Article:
By Kelly G. Richardson, Esq. CCAL
Dear Mr. Richardson:
Our management company recently advised the board that they could no longer discuss any HOA business via “group” emails in between meetings, even if the emails lead to no decisions or directions – is that standard in California?
R.C., Mission Viejo
The Open Meeting Act, at Civil Code 4910(b)(1), says boards cannot “conduct a meeting via a series of electronic transmissions, including, but not limited to, electronic mail.” For example, “texting” board discussions are also not allowed. Homeowners deserve to have boards discuss and vote in the open, with members able to observe (except for matters properly in closed session).
The statute has one important exception. Under Civil 4910(b)(2), a board can make emergency decisions by e-mail, if directors have all in advance agreed in writing to allow emergencies to be handled that way. “Emergencies” are defined in Civil Code 4923 as something which cannot wait and could not have been anticipated.
E-mail is still useful and permissible to convey information. For example, a director may relay information to other directors such as the price a vendor proposes. That is not deliberation. Deliberation is when another director responds to the information, which response must wait for a board meeting.
The convenience of e-mail is also its temptation. Be disciplined, and save discussion for the board meeting.
Best regards, Kelly
Our Board has five directors, and committees have two board members and one homeowner. Committees do not submit written minutes but sometimes make a verbal report at board meetings. My impression is that these committees do not “meet” but that the board members (and occasionally the third member) phone or email each other about anything that comes up. Without any written record or even verbal report it is impossible to determine what is happening. Are these committees required to have open meetings or report actions to the Board? J. S., Coronado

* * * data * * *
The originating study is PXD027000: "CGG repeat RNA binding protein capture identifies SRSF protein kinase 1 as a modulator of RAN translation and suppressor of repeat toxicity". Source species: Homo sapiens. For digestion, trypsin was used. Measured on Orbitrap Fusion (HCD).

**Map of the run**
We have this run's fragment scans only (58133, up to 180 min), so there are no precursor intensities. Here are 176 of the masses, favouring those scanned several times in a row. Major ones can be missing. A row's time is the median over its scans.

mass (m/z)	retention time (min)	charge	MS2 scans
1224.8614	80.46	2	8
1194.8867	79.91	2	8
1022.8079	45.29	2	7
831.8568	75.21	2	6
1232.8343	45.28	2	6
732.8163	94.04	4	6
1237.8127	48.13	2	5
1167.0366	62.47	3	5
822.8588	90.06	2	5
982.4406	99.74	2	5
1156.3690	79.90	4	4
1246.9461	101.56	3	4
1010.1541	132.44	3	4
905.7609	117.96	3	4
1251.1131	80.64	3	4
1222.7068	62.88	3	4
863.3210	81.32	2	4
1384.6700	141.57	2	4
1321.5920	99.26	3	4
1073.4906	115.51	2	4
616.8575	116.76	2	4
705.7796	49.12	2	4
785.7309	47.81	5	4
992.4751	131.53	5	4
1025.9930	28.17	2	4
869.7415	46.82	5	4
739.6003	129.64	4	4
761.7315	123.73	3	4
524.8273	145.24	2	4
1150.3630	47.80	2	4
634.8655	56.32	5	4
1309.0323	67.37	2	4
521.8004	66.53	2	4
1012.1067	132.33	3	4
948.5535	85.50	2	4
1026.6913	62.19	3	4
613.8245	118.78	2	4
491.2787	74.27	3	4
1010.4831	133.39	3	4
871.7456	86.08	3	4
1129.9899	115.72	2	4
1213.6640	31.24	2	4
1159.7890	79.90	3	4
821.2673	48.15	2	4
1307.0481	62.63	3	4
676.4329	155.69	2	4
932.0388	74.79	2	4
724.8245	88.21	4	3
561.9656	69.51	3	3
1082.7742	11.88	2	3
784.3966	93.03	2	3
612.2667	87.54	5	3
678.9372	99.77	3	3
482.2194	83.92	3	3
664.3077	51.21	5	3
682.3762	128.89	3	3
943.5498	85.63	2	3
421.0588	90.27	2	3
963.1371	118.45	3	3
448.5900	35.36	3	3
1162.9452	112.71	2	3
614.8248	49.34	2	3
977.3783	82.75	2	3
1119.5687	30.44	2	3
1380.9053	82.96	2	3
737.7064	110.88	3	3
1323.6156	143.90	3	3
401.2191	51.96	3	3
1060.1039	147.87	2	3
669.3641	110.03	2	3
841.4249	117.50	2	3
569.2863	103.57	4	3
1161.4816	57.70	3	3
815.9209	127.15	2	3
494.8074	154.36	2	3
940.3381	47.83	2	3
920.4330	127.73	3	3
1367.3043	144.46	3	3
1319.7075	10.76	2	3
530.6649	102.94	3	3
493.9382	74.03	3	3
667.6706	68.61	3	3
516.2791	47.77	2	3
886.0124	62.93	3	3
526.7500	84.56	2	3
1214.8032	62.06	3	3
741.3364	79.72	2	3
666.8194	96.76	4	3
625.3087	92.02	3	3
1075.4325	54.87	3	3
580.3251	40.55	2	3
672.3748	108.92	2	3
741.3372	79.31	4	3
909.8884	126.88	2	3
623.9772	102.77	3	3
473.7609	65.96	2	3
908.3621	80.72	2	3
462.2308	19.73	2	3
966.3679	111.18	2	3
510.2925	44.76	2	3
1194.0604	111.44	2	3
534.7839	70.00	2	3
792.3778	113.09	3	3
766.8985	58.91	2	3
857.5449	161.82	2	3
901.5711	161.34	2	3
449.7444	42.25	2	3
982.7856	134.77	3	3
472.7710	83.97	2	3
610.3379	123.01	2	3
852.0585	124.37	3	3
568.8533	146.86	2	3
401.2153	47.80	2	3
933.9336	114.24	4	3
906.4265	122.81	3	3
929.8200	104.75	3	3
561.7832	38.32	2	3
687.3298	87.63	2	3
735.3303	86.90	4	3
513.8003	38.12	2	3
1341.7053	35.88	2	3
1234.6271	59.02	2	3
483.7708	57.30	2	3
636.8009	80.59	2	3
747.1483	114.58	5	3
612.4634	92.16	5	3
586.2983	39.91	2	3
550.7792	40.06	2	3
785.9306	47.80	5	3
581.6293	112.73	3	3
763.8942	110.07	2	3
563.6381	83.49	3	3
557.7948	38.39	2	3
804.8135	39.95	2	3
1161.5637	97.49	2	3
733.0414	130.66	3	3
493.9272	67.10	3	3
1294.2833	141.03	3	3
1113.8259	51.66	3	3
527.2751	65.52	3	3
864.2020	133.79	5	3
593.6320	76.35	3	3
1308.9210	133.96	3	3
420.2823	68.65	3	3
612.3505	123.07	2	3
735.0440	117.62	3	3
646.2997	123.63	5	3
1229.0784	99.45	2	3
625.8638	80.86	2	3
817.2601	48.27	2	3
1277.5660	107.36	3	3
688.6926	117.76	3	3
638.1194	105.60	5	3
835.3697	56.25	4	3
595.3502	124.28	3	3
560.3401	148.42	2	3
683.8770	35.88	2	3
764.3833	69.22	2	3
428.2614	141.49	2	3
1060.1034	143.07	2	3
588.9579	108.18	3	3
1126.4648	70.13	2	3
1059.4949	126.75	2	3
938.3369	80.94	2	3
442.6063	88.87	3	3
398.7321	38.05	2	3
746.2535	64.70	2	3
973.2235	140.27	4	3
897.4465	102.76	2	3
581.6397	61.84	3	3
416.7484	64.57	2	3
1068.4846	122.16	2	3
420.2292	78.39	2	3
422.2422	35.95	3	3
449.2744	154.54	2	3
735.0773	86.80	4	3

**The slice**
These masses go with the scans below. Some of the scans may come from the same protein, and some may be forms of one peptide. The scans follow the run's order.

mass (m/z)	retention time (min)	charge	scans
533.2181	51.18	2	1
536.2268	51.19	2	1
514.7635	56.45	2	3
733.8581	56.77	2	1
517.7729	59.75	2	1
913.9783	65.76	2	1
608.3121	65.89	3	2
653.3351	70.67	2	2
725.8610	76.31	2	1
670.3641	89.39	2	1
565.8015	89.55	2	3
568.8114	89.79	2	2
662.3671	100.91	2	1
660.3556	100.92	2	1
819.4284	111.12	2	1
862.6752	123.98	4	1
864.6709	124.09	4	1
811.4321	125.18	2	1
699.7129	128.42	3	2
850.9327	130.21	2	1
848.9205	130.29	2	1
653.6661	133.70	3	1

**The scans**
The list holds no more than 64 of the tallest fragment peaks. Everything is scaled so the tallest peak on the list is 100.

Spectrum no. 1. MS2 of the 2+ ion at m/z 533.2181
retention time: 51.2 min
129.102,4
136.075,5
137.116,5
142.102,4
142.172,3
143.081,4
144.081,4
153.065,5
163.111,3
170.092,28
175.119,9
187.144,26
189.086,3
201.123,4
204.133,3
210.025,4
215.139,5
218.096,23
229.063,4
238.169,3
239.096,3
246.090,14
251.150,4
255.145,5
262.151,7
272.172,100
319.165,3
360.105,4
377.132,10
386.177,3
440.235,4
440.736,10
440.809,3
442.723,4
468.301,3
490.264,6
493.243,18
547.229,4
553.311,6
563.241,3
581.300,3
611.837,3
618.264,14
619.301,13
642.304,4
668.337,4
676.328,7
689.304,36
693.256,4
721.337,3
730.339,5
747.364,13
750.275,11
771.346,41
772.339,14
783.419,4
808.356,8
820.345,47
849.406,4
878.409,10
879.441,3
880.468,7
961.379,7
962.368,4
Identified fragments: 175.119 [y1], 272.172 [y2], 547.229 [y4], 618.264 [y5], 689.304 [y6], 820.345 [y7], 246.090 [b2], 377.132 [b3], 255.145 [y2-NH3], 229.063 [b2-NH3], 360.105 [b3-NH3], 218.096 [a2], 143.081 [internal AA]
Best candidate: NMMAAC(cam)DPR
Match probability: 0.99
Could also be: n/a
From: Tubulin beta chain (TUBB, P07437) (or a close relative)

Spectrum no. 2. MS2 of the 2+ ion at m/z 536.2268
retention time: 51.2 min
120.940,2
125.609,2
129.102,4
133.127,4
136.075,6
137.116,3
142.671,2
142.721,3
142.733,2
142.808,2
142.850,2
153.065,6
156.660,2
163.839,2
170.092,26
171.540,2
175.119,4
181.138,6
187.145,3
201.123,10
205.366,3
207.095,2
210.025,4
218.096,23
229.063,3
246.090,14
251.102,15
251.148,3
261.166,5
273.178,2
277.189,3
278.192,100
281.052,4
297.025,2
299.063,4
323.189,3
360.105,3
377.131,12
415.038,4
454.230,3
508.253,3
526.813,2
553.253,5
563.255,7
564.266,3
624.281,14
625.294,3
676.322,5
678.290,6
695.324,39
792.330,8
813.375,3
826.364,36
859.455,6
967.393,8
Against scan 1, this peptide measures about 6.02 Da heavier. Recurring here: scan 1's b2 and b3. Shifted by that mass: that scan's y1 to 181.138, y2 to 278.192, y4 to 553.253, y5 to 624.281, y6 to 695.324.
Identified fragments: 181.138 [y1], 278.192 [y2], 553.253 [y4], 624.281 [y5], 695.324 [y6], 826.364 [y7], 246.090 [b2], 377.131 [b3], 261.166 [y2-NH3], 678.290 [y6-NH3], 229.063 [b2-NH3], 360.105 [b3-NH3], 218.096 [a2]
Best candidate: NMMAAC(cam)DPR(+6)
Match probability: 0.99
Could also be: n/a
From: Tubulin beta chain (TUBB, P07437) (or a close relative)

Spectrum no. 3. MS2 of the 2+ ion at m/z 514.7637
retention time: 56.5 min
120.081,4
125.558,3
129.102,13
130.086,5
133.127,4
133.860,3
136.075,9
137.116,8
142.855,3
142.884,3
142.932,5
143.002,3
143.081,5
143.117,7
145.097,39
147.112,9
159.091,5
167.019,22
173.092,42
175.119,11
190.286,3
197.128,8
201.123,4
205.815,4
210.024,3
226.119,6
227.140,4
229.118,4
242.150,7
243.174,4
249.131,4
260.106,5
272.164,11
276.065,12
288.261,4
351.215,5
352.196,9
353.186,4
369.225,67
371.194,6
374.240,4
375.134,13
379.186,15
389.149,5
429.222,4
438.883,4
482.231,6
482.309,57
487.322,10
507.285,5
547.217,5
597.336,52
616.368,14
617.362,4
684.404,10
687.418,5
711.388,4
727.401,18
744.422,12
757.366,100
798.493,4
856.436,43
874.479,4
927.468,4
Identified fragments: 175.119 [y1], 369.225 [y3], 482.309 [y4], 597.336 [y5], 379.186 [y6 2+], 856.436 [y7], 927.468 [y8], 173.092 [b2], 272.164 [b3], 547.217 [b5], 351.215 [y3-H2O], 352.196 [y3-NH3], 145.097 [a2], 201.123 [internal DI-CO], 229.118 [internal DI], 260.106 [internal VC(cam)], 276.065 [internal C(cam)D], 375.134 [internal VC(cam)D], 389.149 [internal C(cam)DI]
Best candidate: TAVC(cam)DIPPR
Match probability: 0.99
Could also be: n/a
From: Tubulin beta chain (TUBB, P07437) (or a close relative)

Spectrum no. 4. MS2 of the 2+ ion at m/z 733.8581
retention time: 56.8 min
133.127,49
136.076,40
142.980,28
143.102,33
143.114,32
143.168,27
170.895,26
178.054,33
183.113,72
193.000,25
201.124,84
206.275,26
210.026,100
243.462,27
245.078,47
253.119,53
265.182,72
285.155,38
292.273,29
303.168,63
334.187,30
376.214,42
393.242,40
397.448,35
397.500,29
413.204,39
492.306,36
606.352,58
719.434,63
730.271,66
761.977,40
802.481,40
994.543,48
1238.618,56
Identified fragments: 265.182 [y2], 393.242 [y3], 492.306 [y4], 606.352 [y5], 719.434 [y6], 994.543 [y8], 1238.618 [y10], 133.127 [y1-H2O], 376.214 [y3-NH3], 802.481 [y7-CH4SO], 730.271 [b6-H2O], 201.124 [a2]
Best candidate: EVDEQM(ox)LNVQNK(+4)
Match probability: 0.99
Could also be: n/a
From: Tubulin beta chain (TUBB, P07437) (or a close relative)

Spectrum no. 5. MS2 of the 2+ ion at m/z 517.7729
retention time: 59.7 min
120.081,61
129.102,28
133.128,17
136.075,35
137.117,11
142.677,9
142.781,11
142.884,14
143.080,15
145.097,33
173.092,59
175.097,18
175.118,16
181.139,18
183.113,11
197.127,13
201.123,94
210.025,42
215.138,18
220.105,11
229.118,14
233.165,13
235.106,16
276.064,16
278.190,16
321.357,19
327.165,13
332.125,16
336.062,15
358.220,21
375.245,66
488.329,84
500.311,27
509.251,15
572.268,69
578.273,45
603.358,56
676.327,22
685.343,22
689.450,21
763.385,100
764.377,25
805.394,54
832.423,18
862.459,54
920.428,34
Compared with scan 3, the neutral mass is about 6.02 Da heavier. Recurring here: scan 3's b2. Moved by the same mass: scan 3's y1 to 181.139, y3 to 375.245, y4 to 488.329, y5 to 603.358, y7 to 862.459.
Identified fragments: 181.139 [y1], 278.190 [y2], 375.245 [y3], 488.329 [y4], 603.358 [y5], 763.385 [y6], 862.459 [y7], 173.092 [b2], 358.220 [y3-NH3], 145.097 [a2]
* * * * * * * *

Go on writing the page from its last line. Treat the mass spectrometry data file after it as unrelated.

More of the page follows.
If the committee includes no more than two directors, a committee meeting is not a “meeting” under Civil Code 4090, which defines a “meeting” as a quorum of the board meeting to discuss anything within the board’s authority. If it is not a “meeting,” the Open Meeting Act does not apply. However, if a third director attends a committee meeting, it may be argued to have become a “meeting,” triggering the Open Meeting Act requirements, since a quorum of the board is then present.
Committees are not typically required to keep minutes, because their meetings usually result in reports or recommendations directed to the board (except for the Architectural Committee, which decisions are appealable to the board under Civil Code 4765(a)(4)). Their minutes, if they exist, are not “association records” subject to member inspection.
However, committees established by the board and consisting solely of directors (under Corporations Code 7212) must keep minutes which must be made available for member inspection under Civil Code 5200(a)(8). The committees you describe do not fall under Corporations Code 7212, since they have non-directors serving with directors.
Committees are a great place to increase homeowner involvement and identify potential future directors. If your committees consist mainly of directors, they are not helping the board – get some more volunteers.
Hoping this helps, Kelly
Kelly G. Richardson, Esq. is a Fellow of the College of Community Association Lawyers and Managing Partner of Richardson Harman Ober PC, a law firm known for community association advice. Submit questions to KRichardson@RHOpc.com. Past columns at www.HOAHomefront.com. All rights reserved®.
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